Risks at a glance:
- Blood poisoning (septicaemia)
- Heart attack (cardiac arrest)
- Seizures and muscle spasms – the severe muscle spasms that happen with a tetanus infection can cause kidney failure
- Fractures – the muscle spasms and convulsions that are caused by a tetanus infection may lead to fractures in the spine and other bones
- Aspiration pneumonia – the muscle rigidity caused by tetanus can make coughing and swallowing difficult, so a person can inhale saliva or other secretions, causing aspiration pneumonia which can lead to a lower respiratory tract infection
- Laryngospasm – spasm in the voice box that prevents oxygen from reaching your lungs, making breathing difficult. in very severe cases, laryngospasm can lead to suffocation
- Pulmonary embolism – a serious and potentially life-threatening condition caused by a blockage in a blood vessel in the lungs
About the disease:
The main symptoms of tetanus are muscle spasms and muscular stiffness, usually beginning in the face, with the ‘chewing muscles’ affected, making it difficult to open your mouth. (sometimes called ‘lockjaw’). The muscle spasms then start to affect the neck area and the throat muscles (which can make swallowing difficult), and the face muscles.
Once the muscle stiffness affects the neck and chest it can make breathing difficult. Sometimes, the abdominal muscles and the muscles of the arms and legs are also affected. Spasms in the back muscles can affect the spine which, in severe cases, can become arched backwards. This most commonly occurs in children with a tetanus infection.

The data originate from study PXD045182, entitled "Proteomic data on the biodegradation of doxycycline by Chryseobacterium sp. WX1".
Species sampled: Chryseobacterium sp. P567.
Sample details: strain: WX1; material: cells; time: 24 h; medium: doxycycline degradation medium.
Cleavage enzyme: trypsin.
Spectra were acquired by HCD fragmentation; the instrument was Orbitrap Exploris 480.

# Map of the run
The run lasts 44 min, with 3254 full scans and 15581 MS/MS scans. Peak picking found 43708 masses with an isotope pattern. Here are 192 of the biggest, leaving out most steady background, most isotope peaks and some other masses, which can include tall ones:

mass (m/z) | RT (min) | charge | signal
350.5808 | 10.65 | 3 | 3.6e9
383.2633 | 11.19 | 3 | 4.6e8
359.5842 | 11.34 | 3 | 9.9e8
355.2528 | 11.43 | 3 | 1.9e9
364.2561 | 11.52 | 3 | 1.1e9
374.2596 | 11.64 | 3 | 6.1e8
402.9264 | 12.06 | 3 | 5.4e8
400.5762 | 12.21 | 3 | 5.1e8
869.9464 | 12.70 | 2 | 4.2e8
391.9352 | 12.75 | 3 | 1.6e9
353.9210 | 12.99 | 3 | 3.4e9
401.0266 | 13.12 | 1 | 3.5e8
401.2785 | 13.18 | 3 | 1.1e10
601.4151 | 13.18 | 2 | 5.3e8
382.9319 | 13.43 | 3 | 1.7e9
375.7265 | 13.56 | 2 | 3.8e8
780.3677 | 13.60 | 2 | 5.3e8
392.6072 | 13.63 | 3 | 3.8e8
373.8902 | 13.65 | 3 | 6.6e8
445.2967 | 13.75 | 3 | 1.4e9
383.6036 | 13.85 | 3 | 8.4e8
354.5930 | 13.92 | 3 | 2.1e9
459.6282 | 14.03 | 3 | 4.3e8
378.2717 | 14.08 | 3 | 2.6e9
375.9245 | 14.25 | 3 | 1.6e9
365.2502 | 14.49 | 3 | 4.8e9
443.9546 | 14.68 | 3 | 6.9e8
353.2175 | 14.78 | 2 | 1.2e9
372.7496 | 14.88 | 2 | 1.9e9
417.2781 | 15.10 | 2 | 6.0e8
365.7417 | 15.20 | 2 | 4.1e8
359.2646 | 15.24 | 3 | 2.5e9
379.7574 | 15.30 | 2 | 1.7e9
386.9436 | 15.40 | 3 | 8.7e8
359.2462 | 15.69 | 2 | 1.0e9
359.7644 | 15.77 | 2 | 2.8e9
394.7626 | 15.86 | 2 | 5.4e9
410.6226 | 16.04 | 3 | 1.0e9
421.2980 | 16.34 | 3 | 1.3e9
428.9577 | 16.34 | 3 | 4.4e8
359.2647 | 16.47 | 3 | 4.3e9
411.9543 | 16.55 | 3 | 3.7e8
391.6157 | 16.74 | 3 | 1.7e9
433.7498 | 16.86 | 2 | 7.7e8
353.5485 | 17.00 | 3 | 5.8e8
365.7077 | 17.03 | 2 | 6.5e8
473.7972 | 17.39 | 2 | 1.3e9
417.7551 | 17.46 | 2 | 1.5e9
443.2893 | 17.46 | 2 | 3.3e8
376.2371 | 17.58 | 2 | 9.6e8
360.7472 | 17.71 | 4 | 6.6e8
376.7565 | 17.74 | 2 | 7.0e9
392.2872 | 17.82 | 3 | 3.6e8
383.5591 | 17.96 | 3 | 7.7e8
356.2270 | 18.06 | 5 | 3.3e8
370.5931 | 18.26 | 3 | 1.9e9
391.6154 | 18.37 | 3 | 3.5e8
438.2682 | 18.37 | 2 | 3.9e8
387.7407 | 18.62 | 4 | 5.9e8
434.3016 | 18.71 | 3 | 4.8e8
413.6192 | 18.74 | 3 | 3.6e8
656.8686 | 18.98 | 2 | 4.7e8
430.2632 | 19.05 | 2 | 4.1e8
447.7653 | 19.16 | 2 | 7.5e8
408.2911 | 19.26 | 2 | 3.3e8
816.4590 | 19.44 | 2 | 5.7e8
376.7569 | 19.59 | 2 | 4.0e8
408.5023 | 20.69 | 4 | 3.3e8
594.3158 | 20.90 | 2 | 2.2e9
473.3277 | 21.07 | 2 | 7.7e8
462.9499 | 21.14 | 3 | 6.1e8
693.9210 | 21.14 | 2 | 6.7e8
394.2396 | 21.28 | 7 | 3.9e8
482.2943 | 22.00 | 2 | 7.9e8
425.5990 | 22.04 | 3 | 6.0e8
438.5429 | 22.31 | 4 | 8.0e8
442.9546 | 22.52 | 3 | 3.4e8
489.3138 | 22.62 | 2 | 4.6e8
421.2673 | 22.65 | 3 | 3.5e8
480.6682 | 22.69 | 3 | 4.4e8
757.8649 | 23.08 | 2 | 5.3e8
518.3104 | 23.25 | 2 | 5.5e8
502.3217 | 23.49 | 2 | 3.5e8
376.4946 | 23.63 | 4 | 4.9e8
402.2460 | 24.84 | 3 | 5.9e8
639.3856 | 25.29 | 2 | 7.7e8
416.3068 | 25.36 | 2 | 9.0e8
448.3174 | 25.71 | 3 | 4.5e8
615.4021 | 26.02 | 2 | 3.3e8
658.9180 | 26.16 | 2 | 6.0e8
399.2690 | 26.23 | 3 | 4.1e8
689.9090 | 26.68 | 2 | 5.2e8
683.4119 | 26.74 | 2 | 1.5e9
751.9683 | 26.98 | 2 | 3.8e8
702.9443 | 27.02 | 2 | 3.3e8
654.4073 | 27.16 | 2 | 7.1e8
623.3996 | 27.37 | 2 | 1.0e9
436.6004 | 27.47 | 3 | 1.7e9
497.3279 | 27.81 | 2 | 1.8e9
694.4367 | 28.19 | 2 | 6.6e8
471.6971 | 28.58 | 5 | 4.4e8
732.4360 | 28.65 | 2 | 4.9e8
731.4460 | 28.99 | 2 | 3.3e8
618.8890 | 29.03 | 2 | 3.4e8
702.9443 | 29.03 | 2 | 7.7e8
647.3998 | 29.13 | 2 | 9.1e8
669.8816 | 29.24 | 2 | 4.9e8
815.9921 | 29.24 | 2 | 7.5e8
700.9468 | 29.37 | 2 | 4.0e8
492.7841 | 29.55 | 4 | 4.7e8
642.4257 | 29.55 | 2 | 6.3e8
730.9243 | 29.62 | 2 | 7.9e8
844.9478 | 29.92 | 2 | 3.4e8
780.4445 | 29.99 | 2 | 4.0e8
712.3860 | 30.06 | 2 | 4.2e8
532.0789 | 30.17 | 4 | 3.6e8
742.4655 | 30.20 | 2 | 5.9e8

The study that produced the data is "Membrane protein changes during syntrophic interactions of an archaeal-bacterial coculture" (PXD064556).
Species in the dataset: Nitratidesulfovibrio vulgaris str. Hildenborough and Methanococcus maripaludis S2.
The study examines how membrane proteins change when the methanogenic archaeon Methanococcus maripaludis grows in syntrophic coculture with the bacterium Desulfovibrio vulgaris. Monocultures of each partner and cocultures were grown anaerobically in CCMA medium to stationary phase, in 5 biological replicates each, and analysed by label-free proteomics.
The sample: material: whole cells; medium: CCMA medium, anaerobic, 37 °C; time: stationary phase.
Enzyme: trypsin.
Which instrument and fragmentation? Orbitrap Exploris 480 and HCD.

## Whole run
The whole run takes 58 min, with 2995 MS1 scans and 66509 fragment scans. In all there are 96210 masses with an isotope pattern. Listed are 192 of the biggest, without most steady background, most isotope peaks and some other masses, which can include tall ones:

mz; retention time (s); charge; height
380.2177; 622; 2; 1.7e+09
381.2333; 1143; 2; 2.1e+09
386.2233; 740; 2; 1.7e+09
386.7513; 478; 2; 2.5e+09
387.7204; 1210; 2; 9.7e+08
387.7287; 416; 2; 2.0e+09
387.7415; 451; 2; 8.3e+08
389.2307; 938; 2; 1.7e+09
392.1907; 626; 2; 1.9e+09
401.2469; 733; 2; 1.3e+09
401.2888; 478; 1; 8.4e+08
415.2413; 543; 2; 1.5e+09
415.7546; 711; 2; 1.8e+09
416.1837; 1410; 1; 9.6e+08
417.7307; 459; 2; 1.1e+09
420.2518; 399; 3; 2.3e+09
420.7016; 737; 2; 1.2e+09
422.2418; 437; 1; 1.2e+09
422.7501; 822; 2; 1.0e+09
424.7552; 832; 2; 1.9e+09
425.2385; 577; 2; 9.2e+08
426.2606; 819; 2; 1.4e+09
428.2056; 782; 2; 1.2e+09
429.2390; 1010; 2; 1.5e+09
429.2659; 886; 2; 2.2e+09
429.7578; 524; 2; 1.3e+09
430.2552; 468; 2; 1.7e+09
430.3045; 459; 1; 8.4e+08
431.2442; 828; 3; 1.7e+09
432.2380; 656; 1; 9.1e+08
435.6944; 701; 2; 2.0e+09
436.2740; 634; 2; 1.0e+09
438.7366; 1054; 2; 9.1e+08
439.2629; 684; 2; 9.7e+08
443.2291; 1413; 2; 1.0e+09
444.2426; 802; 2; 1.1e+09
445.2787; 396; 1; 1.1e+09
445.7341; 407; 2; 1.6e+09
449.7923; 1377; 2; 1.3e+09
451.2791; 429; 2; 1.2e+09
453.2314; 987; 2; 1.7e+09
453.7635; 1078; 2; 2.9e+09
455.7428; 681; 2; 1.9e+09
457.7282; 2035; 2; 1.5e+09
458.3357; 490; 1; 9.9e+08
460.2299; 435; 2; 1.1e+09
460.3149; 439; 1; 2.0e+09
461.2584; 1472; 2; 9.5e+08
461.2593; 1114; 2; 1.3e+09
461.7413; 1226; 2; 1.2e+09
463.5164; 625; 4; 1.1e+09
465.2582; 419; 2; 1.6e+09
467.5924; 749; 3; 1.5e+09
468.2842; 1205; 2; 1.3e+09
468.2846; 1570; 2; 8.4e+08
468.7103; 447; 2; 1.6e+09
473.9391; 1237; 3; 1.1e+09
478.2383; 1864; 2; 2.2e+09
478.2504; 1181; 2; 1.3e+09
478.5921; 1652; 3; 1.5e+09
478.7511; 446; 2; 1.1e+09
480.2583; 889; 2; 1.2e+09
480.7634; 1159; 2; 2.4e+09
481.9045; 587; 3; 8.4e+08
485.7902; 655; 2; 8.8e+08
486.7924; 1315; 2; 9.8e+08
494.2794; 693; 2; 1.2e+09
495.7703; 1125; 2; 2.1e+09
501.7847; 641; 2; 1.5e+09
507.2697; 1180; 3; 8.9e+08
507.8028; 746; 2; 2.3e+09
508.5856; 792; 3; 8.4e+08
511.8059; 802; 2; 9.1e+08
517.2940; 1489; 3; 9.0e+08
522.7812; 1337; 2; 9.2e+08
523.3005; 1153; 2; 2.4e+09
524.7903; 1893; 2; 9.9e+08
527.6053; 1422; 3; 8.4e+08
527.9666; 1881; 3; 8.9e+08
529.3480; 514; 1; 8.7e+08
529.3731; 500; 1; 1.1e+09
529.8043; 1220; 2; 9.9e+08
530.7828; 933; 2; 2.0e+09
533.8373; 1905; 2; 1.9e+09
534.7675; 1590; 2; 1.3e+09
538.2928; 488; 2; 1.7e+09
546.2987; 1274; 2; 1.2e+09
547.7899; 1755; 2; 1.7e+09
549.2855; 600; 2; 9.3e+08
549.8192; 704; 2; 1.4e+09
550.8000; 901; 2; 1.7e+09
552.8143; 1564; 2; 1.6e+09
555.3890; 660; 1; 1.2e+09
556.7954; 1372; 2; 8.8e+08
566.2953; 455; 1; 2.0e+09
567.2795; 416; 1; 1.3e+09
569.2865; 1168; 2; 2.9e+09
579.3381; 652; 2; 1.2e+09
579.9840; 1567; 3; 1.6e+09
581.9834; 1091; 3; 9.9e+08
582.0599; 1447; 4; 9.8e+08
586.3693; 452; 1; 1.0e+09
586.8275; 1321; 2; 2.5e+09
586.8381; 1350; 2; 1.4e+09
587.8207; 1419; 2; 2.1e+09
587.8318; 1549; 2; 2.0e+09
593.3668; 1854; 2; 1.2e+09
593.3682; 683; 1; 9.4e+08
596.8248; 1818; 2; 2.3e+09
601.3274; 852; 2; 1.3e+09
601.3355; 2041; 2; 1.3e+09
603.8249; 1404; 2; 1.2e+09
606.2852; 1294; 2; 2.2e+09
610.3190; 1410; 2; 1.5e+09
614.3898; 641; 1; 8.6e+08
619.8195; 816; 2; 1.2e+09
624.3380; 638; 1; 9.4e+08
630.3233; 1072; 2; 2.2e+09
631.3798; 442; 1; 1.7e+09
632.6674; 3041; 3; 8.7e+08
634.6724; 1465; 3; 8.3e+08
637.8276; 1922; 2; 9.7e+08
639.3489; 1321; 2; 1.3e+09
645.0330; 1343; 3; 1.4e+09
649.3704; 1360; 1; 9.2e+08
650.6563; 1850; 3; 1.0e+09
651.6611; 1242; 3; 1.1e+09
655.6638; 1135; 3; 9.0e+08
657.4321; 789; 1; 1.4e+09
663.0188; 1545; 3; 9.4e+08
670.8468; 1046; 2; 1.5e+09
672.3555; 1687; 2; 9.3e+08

How is it spread:
Tetanus bacteria can enter the body is through a cut or puncture wound, its spores can live for a long time outside the body and are widespread in the environment. They are usually found in animal manure and in contaminated soil. After entering the body, the tetanus bacteria quickly multiply and release a neurotoxin (poison) called tetanospasmin. If tetanospasmin enters the bloodstream, it can spread around the body, causing the symptoms of tetanus to develop.
Severe tetanus is usually treated in the intensive care unit of a hospital by putting the person in an induced coma until the disease runs its course.
Impact of tetanus:
The World Health Organisation estimate that about 280,000 people die of tetanus worldwide each year, mostly in developing countries. Around 210,000 of these deaths are children.
Tetanus can be prevented with a vaccine, usually a combination one that also contains whooping cough and diphtheria.